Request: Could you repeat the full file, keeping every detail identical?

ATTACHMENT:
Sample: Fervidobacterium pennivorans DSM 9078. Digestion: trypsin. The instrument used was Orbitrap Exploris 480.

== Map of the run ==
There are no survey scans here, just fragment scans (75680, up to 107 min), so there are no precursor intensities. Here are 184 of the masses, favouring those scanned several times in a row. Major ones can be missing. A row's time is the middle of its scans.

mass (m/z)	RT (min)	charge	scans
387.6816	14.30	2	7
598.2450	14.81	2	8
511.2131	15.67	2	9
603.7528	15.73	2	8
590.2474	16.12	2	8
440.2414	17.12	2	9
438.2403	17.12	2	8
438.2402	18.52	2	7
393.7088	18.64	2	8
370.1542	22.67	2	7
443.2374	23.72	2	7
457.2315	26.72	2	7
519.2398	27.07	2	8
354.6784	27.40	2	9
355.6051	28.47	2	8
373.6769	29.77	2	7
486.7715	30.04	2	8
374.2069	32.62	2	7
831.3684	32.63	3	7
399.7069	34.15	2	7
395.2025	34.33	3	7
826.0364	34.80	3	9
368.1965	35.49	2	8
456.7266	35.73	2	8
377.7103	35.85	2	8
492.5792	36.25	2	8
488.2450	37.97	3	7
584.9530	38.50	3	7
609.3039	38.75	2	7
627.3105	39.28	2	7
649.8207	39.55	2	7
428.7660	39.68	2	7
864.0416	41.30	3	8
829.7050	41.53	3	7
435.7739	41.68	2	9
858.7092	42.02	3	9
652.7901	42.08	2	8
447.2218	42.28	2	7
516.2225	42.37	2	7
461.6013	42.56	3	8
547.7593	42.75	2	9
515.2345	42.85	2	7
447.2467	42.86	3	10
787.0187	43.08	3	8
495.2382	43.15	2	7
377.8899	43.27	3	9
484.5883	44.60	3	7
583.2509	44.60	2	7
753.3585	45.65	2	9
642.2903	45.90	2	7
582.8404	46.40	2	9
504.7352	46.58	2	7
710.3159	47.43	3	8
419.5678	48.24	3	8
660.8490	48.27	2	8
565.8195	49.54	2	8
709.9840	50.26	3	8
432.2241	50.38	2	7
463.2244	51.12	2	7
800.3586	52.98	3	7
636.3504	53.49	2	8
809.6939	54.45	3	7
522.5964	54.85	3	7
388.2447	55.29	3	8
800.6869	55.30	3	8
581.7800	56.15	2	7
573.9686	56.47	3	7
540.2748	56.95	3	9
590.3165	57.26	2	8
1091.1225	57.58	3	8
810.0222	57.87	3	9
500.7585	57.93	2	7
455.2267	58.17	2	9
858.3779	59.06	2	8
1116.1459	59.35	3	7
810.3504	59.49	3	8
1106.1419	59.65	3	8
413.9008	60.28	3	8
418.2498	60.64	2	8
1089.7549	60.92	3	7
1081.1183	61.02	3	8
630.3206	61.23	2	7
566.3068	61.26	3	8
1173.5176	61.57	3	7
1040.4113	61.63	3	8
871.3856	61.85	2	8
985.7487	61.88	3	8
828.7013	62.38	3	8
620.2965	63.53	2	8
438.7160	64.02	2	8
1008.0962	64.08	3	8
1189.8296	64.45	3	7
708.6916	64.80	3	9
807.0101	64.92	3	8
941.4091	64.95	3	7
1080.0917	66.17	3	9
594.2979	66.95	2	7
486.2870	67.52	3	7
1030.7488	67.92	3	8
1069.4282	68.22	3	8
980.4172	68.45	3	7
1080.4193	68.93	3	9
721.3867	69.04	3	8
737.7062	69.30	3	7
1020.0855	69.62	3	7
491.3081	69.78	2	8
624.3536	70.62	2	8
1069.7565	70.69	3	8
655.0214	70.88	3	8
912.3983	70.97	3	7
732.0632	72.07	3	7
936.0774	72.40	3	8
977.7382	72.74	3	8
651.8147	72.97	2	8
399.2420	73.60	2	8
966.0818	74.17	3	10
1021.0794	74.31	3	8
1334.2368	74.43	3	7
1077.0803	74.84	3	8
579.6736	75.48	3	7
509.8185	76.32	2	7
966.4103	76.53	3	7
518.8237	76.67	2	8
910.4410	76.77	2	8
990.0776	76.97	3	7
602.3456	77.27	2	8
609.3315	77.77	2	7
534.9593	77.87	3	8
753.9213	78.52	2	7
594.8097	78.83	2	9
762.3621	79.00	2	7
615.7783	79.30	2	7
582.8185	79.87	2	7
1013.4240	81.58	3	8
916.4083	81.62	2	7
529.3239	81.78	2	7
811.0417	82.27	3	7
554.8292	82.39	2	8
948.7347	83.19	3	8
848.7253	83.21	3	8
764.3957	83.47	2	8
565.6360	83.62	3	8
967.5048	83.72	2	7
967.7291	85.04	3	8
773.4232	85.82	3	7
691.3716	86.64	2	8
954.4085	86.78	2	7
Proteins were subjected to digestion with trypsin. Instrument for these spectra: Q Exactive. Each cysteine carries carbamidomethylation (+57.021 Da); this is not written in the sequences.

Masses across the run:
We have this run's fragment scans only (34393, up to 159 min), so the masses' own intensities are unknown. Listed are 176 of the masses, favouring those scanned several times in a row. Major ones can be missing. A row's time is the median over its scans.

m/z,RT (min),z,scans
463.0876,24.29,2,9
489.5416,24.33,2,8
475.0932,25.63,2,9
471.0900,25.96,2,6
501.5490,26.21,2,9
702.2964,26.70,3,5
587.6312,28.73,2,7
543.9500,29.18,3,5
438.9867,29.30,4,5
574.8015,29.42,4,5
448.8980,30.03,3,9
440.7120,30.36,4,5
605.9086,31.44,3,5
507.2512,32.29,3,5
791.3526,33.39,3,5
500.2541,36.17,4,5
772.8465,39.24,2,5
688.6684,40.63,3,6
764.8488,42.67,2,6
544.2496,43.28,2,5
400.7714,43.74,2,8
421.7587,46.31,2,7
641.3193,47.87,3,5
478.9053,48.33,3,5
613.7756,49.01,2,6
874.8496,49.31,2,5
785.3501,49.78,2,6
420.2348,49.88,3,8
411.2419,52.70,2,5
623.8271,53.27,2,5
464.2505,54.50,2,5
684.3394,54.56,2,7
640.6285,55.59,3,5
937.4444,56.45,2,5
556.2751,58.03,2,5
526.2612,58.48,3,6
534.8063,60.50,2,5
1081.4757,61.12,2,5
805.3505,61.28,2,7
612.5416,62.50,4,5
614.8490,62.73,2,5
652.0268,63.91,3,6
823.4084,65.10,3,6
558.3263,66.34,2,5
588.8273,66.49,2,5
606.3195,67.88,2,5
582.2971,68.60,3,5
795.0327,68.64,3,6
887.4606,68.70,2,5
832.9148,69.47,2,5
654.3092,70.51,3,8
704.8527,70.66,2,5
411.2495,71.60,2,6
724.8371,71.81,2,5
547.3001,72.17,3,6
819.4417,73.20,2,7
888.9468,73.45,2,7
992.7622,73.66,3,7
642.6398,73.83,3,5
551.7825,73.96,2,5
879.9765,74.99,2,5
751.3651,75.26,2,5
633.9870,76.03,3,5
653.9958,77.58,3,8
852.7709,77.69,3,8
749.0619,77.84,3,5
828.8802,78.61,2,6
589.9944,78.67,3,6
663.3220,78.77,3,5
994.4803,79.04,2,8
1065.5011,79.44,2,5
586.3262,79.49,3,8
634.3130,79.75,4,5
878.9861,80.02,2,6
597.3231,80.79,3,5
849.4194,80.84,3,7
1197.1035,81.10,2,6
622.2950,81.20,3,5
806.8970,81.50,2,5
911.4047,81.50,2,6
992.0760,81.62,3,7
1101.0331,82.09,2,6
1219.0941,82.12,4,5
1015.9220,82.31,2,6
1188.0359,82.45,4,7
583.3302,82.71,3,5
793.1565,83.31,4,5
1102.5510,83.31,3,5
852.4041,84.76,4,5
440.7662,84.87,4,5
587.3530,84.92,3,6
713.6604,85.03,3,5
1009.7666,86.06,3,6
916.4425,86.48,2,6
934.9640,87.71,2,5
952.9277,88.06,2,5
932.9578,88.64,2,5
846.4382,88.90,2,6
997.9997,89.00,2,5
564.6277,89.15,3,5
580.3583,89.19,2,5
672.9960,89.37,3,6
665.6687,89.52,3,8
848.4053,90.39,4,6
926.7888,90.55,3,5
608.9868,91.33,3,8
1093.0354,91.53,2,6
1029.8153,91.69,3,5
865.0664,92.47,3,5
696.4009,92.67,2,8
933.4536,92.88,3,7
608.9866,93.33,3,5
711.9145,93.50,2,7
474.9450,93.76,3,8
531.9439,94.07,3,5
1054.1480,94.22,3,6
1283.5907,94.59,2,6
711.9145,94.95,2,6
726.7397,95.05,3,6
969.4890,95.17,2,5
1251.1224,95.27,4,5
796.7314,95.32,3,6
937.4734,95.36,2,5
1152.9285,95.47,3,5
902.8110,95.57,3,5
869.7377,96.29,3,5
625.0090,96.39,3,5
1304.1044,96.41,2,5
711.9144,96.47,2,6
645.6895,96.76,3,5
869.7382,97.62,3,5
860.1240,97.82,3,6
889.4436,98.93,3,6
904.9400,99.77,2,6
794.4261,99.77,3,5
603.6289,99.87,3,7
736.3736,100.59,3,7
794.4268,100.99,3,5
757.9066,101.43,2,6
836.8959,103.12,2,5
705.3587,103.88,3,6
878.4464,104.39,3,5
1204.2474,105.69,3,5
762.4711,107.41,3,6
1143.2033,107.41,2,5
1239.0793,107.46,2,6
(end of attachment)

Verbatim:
Sample: Fervidobacterium pennivorans DSM 9078. Digestion: trypsin. The instrument used was Orbitrap Exploris 480.

== Map of the run ==
There are no survey scans here, just fragment scans (75680, up to 107 min), so there are no precursor intensities. Here are 184 of the masses, favouring those scanned several times in a row. Major ones can be missing. A row's time is the middle of its scans.

mass (m/z)	RT (min)	charge	scans
387.6816	14.30	2	7
598.2450	14.81	2	8
511.2131	15.67	2	9
603.7528	15.73	2	8
590.2474	16.12	2	8
440.2414	17.12	2	9
438.2403	17.12	2	8
438.2402	18.52	2	7
393.7088	18.64	2	8
370.1542	22.67	2	7
443.2374	23.72	2	7
457.2315	26.72	2	7
519.2398	27.07	2	8
354.6784	27.40	2	9
355.6051	28.47	2	8
373.6769	29.77	2	7
486.7715	30.04	2	8
374.2069	32.62	2	7
831.3684	32.63	3	7
399.7069	34.15	2	7
395.2025	34.33	3	7
826.0364	34.80	3	9
368.1965	35.49	2	8
456.7266	35.73	2	8
377.7103	35.85	2	8
492.5792	36.25	2	8
488.2450	37.97	3	7
584.9530	38.50	3	7
609.3039	38.75	2	7
627.3105	39.28	2	7
649.8207	39.55	2	7
428.7660	39.68	2	7
864.0416	41.30	3	8
829.7050	41.53	3	7
435.7739	41.68	2	9
858.7092	42.02	3	9
652.7901	42.08	2	8
447.2218	42.28	2	7
516.2225	42.37	2	7
461.6013	42.56	3	8
547.7593	42.75	2	9
515.2345	42.85	2	7
447.2467	42.86	3	10
787.0187	43.08	3	8
495.2382	43.15	2	7
377.8899	43.27	3	9
484.5883	44.60	3	7
583.2509	44.60	2	7
753.3585	45.65	2	9
642.2903	45.90	2	7
582.8404	46.40	2	9
504.7352	46.58	2	7
710.3159	47.43	3	8
419.5678	48.24	3	8
660.8490	48.27	2	8
565.8195	49.54	2	8
709.9840	50.26	3	8
432.2241	50.38	2	7
463.2244	51.12	2	7
800.3586	52.98	3	7
636.3504	53.49	2	8
809.6939	54.45	3	7
522.5964	54.85	3	7
388.2447	55.29	3	8
800.6869	55.30	3	8
581.7800	56.15	2	7
573.9686	56.47	3	7
540.2748	56.95	3	9
590.3165	57.26	2	8
1091.1225	57.58	3	8
810.0222	57.87	3	9
500.7585	57.93	2	7
455.2267	58.17	2	9
858.3779	59.06	2	8
1116.1459	59.35	3	7
810.3504	59.49	3	8
1106.1419	59.65	3	8
413.9008	60.28	3	8
418.2498	60.64	2	8
1089.7549	60.92	3	7
1081.1183	61.02	3	8
630.3206	61.23	2	7
566.3068	61.26	3	8
1173.5176	61.57	3	7
1040.4113	61.63	3	8
871.3856	61.85	2	8
985.7487	61.88	3	8
828.7013	62.38	3	8
620.2965	63.53	2	8
438.7160	64.02	2	8
1008.0962	64.08	3	8
1189.8296	64.45	3	7
708.6916	64.80	3	9
807.0101	64.92	3	8
941.4091	64.95	3	7
1080.0917	66.17	3	9
594.2979	66.95	2	7
486.2870	67.52	3	7
1030.7488	67.92	3	8
1069.4282	68.22	3	8
980.4172	68.45	3	7
1080.4193	68.93	3	9
721.3867	69.04	3	8
737.7062	69.30	3	7
1020.0855	69.62	3	7
491.3081	69.78	2	8
624.3536	70.62	2	8
1069.7565	70.69	3	8
655.0214	70.88	3	8
912.3983	70.97	3	7
732.0632	72.07	3	7
936.0774	72.40	3	8
977.7382	72.74	3	8
651.8147	72.97	2	8
399.2420	73.60	2	8
966.0818	74.17	3	10
1021.0794	74.31	3	8
1334.2368	74.43	3	7
1077.0803	74.84	3	8
579.6736	75.48	3	7
509.8185	76.32	2	7
966.4103	76.53	3	7
518.8237	76.67	2	8
910.4410	76.77	2	8
990.0776	76.97	3	7
602.3456	77.27	2	8
609.3315	77.77	2	7
534.9593	77.87	3	8
753.9213	78.52	2	7
594.8097	78.83	2	9
762.3621	79.00	2	7
615.7783	79.30	2	7
582.8185	79.87	2	7
1013.4240	81.58	3	8
916.4083	81.62	2	7
529.3239	81.78	2	7
811.0417	82.27	3	7
554.8292	82.39	2	8
948.7347	83.19	3	8
848.7253	83.21	3	8
764.3957	83.47	2	8
565.6360	83.62	3	8
967.5048	83.72	2	7
967.7291	85.04	3	8
773.4232	85.82	3	7
691.3716	86.64	2	8
954.4085	86.78	2	7
Proteins were subjected to digestion with trypsin. Instrument for these spectra: Q Exactive. Each cysteine carries carbamidomethylation (+57.021 Da); this is not written in the sequences.

Masses across the run:
We have this run's fragment scans only (34393, up to 159 min), so the masses' own intensities are unknown. Listed are 176 of the masses, favouring those scanned several times in a row. Major ones can be missing. A row's time is the median over its scans.

m/z,RT (min),z,scans
463.0876,24.29,2,9
489.5416,24.33,2,8
475.0932,25.63,2,9
471.0900,25.96,2,6
501.5490,26.21,2,9
702.2964,26.70,3,5
587.6312,28.73,2,7
543.9500,29.18,3,5
438.9867,29.30,4,5
574.8015,29.42,4,5
448.8980,30.03,3,9
440.7120,30.36,4,5
605.9086,31.44,3,5
507.2512,32.29,3,5
791.3526,33.39,3,5
500.2541,36.17,4,5
772.8465,39.24,2,5
688.6684,40.63,3,6
764.8488,42.67,2,6
544.2496,43.28,2,5
400.7714,43.74,2,8
421.7587,46.31,2,7
641.3193,47.87,3,5
478.9053,48.33,3,5
613.7756,49.01,2,6
874.8496,49.31,2,5
785.3501,49.78,2,6
420.2348,49.88,3,8
411.2419,52.70,2,5
623.8271,53.27,2,5
464.2505,54.50,2,5
684.3394,54.56,2,7
640.6285,55.59,3,5
937.4444,56.45,2,5
556.2751,58.03,2,5
526.2612,58.48,3,6
534.8063,60.50,2,5
1081.4757,61.12,2,5
805.3505,61.28,2,7
612.5416,62.50,4,5
614.8490,62.73,2,5
652.0268,63.91,3,6
823.4084,65.10,3,6
558.3263,66.34,2,5
588.8273,66.49,2,5
606.3195,67.88,2,5
582.2971,68.60,3,5
795.0327,68.64,3,6
887.4606,68.70,2,5
832.9148,69.47,2,5
654.3092,70.51,3,8
704.8527,70.66,2,5
411.2495,71.60,2,6
724.8371,71.81,2,5
547.3001,72.17,3,6
819.4417,73.20,2,7
888.9468,73.45,2,7
992.7622,73.66,3,7
642.6398,73.83,3,5
551.7825,73.96,2,5
879.9765,74.99,2,5
751.3651,75.26,2,5
633.9870,76.03,3,5
653.9958,77.58,3,8
852.7709,77.69,3,8
749.0619,77.84,3,5
828.8802,78.61,2,6
589.9944,78.67,3,6
663.3220,78.77,3,5
994.4803,79.04,2,8
1065.5011,79.44,2,5
586.3262,79.49,3,8
634.3130,79.75,4,5
878.9861,80.02,2,6
597.3231,80.79,3,5
849.4194,80.84,3,7
1197.1035,81.10,2,6
622.2950,81.20,3,5
806.8970,81.50,2,5
911.4047,81.50,2,6
992.0760,81.62,3,7
1101.0331,82.09,2,6
1219.0941,82.12,4,5
1015.9220,82.31,2,6
1188.0359,82.45,4,7
583.3302,82.71,3,5
793.1565,83.31,4,5
1102.5510,83.31,3,5
852.4041,84.76,4,5
440.7662,84.87,4,5
587.3530,84.92,3,6
713.6604,85.03,3,5
1009.7666,86.06,3,6
916.4425,86.48,2,6
934.9640,87.71,2,5
952.9277,88.06,2,5
932.9578,88.64,2,5
846.4382,88.90,2,6
997.9997,89.00,2,5
564.6277,89.15,3,5
580.3583,89.19,2,5
672.9960,89.37,3,6
665.6687,89.52,3,8
848.4053,90.39,4,6
926.7888,90.55,3,5
608.9868,91.33,3,8
1093.0354,91.53,2,6
1029.8153,91.69,3,5
865.0664,92.47,3,5
696.4009,92.67,2,8
933.4536,92.88,3,7
608.9866,93.33,3,5
711.9145,93.50,2,7
474.9450,93.76,3,8
531.9439,94.07,3,5
1054.1480,94.22,3,6
1283.5907,94.59,2,6
711.9145,94.95,2,6
726.7397,95.05,3,6
969.4890,95.17,2,5
1251.1224,95.27,4,5
796.7314,95.32,3,6
937.4734,95.36,2,5
1152.9285,95.47,3,5
902.8110,95.57,3,5
869.7377,96.29,3,5
625.0090,96.39,3,5
1304.1044,96.41,2,5
711.9144,96.47,2,6
645.6895,96.76,3,5
869.7382,97.62,3,5
860.1240,97.82,3,6
889.4436,98.93,3,6
904.9400,99.77,2,6
794.4261,99.77,3,5
603.6289,99.87,3,7
736.3736,100.59,3,7
794.4268,100.99,3,5
757.9066,101.43,2,6
836.8959,103.12,2,5
705.3587,103.88,3,6
878.4464,104.39,3,5
1204.2474,105.69,3,5
762.4711,107.41,3,6
1143.2033,107.41,2,5
1239.0793,107.46,2,6